A handful of Charlottesville-area entrepreneurs and experienced professionals are pouring their energies and confidence into Lumi Juice, a startup beverage company.
Lumi will produce organic, high-pressure-processed juices targeted at consumers on the go who want a healthful and tasty option.
“You have breweries and all sorts of craft food, and [Charlottesville] is kind of this untapped incubator of food and beverage, and it’s really cool what’s happening,” said company founder Hillary Lewis.
Later this month, Lewis said they expect production to get underway. The company will operate from recently refurbished space on Broadway Street in the Woolen Mills neighborhood.
Although Coke and Pepsi “kind of have the juice market wrapped up,” there’s still plenty of room and substantial consumer interest in new products, said Casey Lichtendahl, another Lumi partner and a professor at the Darden Graduate School of Business Administration at the University of Virginia.
Lichtendahl has firsthand experience in the industry as a cofounder of Tradewinds Beverage. Nestle acquired the company in 2011.
Company partner Raul Chao, also a Darden professor, said the market, which has supported the rise of national brands such as Odwalla and Naked Juice, has substantial untapped potential.
“It’s pretty high growth potential because … we’re in a position where we can take advantage of different attributes and different markets for our product,” Chao said.
Lumi will offer eight varieties of juice that include ingredients such as beets, cucumbers, oranges, carrots and Fuji apples. All of the juices will be produced from fresh fruits and vegetables in-house and prepared for market through high-pressure processing.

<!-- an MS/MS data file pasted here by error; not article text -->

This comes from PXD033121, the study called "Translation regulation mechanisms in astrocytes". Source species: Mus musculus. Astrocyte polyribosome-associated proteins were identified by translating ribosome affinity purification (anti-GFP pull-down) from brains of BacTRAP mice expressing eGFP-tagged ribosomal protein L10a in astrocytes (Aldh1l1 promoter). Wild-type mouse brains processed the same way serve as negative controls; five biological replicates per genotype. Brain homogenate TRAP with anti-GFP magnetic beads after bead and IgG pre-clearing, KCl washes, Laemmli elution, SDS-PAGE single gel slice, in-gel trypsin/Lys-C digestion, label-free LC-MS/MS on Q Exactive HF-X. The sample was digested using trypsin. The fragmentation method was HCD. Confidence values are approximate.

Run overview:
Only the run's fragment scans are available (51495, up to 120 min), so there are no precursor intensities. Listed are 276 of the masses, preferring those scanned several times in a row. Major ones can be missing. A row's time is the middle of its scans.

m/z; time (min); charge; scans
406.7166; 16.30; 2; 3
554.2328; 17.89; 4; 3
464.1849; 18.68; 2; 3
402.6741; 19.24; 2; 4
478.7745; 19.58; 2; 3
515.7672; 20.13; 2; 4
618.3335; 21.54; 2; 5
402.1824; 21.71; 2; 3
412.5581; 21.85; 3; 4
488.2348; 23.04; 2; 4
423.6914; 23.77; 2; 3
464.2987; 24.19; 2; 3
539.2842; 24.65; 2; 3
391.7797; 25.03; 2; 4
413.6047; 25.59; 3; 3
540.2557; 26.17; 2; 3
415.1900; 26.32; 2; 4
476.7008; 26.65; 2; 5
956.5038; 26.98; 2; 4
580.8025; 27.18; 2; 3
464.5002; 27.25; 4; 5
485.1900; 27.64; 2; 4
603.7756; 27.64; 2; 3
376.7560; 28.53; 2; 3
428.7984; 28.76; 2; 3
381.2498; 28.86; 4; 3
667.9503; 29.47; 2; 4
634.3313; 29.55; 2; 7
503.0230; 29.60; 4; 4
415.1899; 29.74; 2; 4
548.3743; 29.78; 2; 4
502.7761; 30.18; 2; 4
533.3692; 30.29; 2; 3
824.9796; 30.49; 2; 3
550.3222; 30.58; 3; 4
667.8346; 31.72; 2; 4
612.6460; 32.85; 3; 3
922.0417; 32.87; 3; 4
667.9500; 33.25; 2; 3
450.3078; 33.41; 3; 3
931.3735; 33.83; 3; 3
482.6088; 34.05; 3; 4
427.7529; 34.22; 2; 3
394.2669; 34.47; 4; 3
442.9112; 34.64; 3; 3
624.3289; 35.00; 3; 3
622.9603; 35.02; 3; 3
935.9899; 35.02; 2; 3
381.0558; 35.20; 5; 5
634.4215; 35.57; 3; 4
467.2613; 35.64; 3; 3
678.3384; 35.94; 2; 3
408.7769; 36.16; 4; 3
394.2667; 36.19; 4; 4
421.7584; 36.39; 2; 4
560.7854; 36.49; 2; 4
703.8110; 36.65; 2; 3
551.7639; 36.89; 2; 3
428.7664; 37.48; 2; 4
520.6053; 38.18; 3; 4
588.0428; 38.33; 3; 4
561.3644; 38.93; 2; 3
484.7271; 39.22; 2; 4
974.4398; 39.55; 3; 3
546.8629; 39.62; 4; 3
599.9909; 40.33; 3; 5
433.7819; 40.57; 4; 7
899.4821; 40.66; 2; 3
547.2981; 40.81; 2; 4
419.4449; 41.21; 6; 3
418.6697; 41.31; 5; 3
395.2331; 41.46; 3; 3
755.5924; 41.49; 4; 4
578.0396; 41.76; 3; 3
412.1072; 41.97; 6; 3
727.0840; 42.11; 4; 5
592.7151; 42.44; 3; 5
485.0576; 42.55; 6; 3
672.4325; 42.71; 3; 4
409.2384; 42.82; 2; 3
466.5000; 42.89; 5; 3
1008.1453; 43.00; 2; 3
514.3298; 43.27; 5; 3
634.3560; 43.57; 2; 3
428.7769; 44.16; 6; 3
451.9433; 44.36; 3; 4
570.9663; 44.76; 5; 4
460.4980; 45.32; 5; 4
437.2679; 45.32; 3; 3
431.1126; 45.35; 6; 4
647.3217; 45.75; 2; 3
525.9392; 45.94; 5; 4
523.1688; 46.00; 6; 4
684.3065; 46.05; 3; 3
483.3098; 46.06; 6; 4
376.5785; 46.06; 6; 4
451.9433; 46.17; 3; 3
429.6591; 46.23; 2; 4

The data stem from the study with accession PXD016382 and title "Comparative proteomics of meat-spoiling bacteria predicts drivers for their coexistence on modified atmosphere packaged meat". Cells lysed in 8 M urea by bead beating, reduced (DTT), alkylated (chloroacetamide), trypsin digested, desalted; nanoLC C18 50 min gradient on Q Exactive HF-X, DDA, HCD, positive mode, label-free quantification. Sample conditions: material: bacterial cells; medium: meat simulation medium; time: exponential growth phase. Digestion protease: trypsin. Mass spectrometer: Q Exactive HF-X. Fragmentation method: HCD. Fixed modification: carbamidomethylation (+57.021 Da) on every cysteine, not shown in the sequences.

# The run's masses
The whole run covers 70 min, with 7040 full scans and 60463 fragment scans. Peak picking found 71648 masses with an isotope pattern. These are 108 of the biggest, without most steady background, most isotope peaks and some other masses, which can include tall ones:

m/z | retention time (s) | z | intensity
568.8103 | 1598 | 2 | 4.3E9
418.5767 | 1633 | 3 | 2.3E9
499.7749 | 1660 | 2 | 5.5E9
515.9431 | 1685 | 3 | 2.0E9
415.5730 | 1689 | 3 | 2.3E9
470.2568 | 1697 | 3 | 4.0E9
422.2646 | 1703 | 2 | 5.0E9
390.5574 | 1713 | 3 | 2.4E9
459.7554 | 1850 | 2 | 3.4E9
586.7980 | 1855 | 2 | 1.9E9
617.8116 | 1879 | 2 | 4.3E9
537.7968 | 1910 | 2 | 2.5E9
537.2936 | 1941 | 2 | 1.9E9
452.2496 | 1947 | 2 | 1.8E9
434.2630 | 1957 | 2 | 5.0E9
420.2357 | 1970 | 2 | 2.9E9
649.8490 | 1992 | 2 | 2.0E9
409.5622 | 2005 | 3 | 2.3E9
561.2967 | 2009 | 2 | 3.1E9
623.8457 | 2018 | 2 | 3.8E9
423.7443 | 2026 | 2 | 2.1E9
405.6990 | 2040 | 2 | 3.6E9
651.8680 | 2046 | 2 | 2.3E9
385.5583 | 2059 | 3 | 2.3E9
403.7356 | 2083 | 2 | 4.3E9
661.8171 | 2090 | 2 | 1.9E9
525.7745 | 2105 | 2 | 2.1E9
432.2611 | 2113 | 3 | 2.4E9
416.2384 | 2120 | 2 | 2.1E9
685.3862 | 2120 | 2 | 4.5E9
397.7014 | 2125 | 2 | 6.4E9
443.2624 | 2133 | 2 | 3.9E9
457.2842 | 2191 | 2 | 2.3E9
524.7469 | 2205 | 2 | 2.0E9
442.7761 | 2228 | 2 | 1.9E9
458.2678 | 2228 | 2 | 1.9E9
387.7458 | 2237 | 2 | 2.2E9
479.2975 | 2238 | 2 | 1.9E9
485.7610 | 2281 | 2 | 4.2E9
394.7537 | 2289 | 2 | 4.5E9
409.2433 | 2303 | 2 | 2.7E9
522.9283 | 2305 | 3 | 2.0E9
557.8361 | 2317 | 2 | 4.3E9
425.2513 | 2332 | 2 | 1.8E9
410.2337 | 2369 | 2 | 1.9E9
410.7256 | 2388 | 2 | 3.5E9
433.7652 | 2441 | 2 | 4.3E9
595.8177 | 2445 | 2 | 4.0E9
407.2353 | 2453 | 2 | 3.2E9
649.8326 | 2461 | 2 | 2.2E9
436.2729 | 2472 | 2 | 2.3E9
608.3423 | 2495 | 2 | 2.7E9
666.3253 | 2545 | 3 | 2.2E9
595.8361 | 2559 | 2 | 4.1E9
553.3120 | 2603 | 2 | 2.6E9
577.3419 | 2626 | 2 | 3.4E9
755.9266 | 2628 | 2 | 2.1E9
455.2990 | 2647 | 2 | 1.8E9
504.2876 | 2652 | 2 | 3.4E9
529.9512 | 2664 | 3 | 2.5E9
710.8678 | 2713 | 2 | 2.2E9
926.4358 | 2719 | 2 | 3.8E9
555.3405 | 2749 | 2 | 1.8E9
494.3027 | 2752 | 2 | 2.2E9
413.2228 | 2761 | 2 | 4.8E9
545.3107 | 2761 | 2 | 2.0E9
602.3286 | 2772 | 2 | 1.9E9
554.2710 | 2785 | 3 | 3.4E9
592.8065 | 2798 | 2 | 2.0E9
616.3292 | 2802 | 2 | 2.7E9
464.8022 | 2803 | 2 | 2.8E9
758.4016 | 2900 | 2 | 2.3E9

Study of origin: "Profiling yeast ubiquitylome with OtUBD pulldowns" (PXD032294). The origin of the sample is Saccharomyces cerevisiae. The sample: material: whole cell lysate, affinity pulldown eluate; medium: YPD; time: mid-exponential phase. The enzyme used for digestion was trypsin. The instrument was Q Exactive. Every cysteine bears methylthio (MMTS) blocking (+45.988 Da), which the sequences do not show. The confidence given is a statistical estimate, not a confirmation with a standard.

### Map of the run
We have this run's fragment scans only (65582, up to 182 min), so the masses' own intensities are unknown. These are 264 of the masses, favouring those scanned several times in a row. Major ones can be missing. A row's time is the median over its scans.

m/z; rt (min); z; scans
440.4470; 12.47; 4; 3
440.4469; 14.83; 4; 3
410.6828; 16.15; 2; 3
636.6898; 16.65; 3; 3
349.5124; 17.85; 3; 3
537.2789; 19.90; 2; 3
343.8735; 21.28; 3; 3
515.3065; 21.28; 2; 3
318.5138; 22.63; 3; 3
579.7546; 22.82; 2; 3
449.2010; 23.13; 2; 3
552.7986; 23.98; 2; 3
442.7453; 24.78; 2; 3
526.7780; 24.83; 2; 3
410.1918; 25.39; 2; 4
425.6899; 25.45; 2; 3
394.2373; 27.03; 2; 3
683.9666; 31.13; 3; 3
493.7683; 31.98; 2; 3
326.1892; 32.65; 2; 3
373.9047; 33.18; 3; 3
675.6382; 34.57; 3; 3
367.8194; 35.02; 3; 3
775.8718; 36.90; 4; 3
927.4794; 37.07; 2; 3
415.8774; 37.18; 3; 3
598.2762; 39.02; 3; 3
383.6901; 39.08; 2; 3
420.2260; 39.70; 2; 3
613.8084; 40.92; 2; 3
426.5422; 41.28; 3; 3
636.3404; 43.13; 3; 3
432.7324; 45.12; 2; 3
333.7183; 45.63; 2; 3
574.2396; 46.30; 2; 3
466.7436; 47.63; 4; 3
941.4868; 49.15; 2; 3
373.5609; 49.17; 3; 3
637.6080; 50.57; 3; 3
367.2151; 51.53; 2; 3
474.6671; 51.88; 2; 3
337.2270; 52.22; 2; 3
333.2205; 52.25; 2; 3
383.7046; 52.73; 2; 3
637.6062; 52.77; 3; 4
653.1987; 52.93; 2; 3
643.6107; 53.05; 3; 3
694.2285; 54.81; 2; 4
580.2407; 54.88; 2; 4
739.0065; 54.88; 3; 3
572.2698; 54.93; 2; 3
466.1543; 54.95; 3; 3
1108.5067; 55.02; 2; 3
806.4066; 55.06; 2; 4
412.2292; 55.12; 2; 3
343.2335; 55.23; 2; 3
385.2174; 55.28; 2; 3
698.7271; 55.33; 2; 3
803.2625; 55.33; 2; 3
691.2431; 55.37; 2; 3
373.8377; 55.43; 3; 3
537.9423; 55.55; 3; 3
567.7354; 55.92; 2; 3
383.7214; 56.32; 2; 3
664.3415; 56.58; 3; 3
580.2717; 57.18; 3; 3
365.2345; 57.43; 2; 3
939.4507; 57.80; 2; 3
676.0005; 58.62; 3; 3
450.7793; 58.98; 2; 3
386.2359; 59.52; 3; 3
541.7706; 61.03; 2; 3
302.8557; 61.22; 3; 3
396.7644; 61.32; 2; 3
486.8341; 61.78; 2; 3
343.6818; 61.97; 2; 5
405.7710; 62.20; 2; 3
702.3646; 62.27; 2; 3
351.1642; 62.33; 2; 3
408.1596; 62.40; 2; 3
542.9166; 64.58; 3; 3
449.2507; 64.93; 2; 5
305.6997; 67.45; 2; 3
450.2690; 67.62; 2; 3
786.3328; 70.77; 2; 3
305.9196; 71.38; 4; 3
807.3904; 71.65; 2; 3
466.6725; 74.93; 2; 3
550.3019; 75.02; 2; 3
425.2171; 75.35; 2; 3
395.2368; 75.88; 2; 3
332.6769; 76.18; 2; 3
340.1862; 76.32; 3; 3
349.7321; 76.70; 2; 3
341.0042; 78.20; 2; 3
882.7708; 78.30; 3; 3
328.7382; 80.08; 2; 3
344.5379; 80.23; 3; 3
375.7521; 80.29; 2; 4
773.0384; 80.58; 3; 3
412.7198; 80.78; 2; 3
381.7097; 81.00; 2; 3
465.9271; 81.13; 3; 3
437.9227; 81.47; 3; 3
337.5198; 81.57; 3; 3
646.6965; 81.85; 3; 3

Unlike pasteurization, where foods are heated to destroy pathogens, in high-pressure processing, packaged foods are treated with very high pressure transmitted by water to improve safety and shelf stability.
Lumi’s high-pressure processing machine costs about $700,000. The company is leasing it with an option to buy.
“We’re the only privately held company that has this processing technology, so we’ve invested a lot and we’re taking a big leap of faith with it,” Chao said.
Charlottesville-based Relay Foods will be the product’s first retailer. Lumi also plans to get its juices on the shelf at Whole Foods Market.
“We’ve gone from zero to 60 to say the least,” said Chao. “On Aug. 1, we signed a lease for a facility here and we’re up and running in less than two months. We’re not waiting for every detail to be perfectly planned. You learn as you’re going.”
Caleb Hersch, Lumi’s facility manager, said everyone involved is excited about the possibilities.
“I think it’s exciting — this is a really good market for local foods in general, whether it’s something that’s grown here or something that’s produced here,” he said.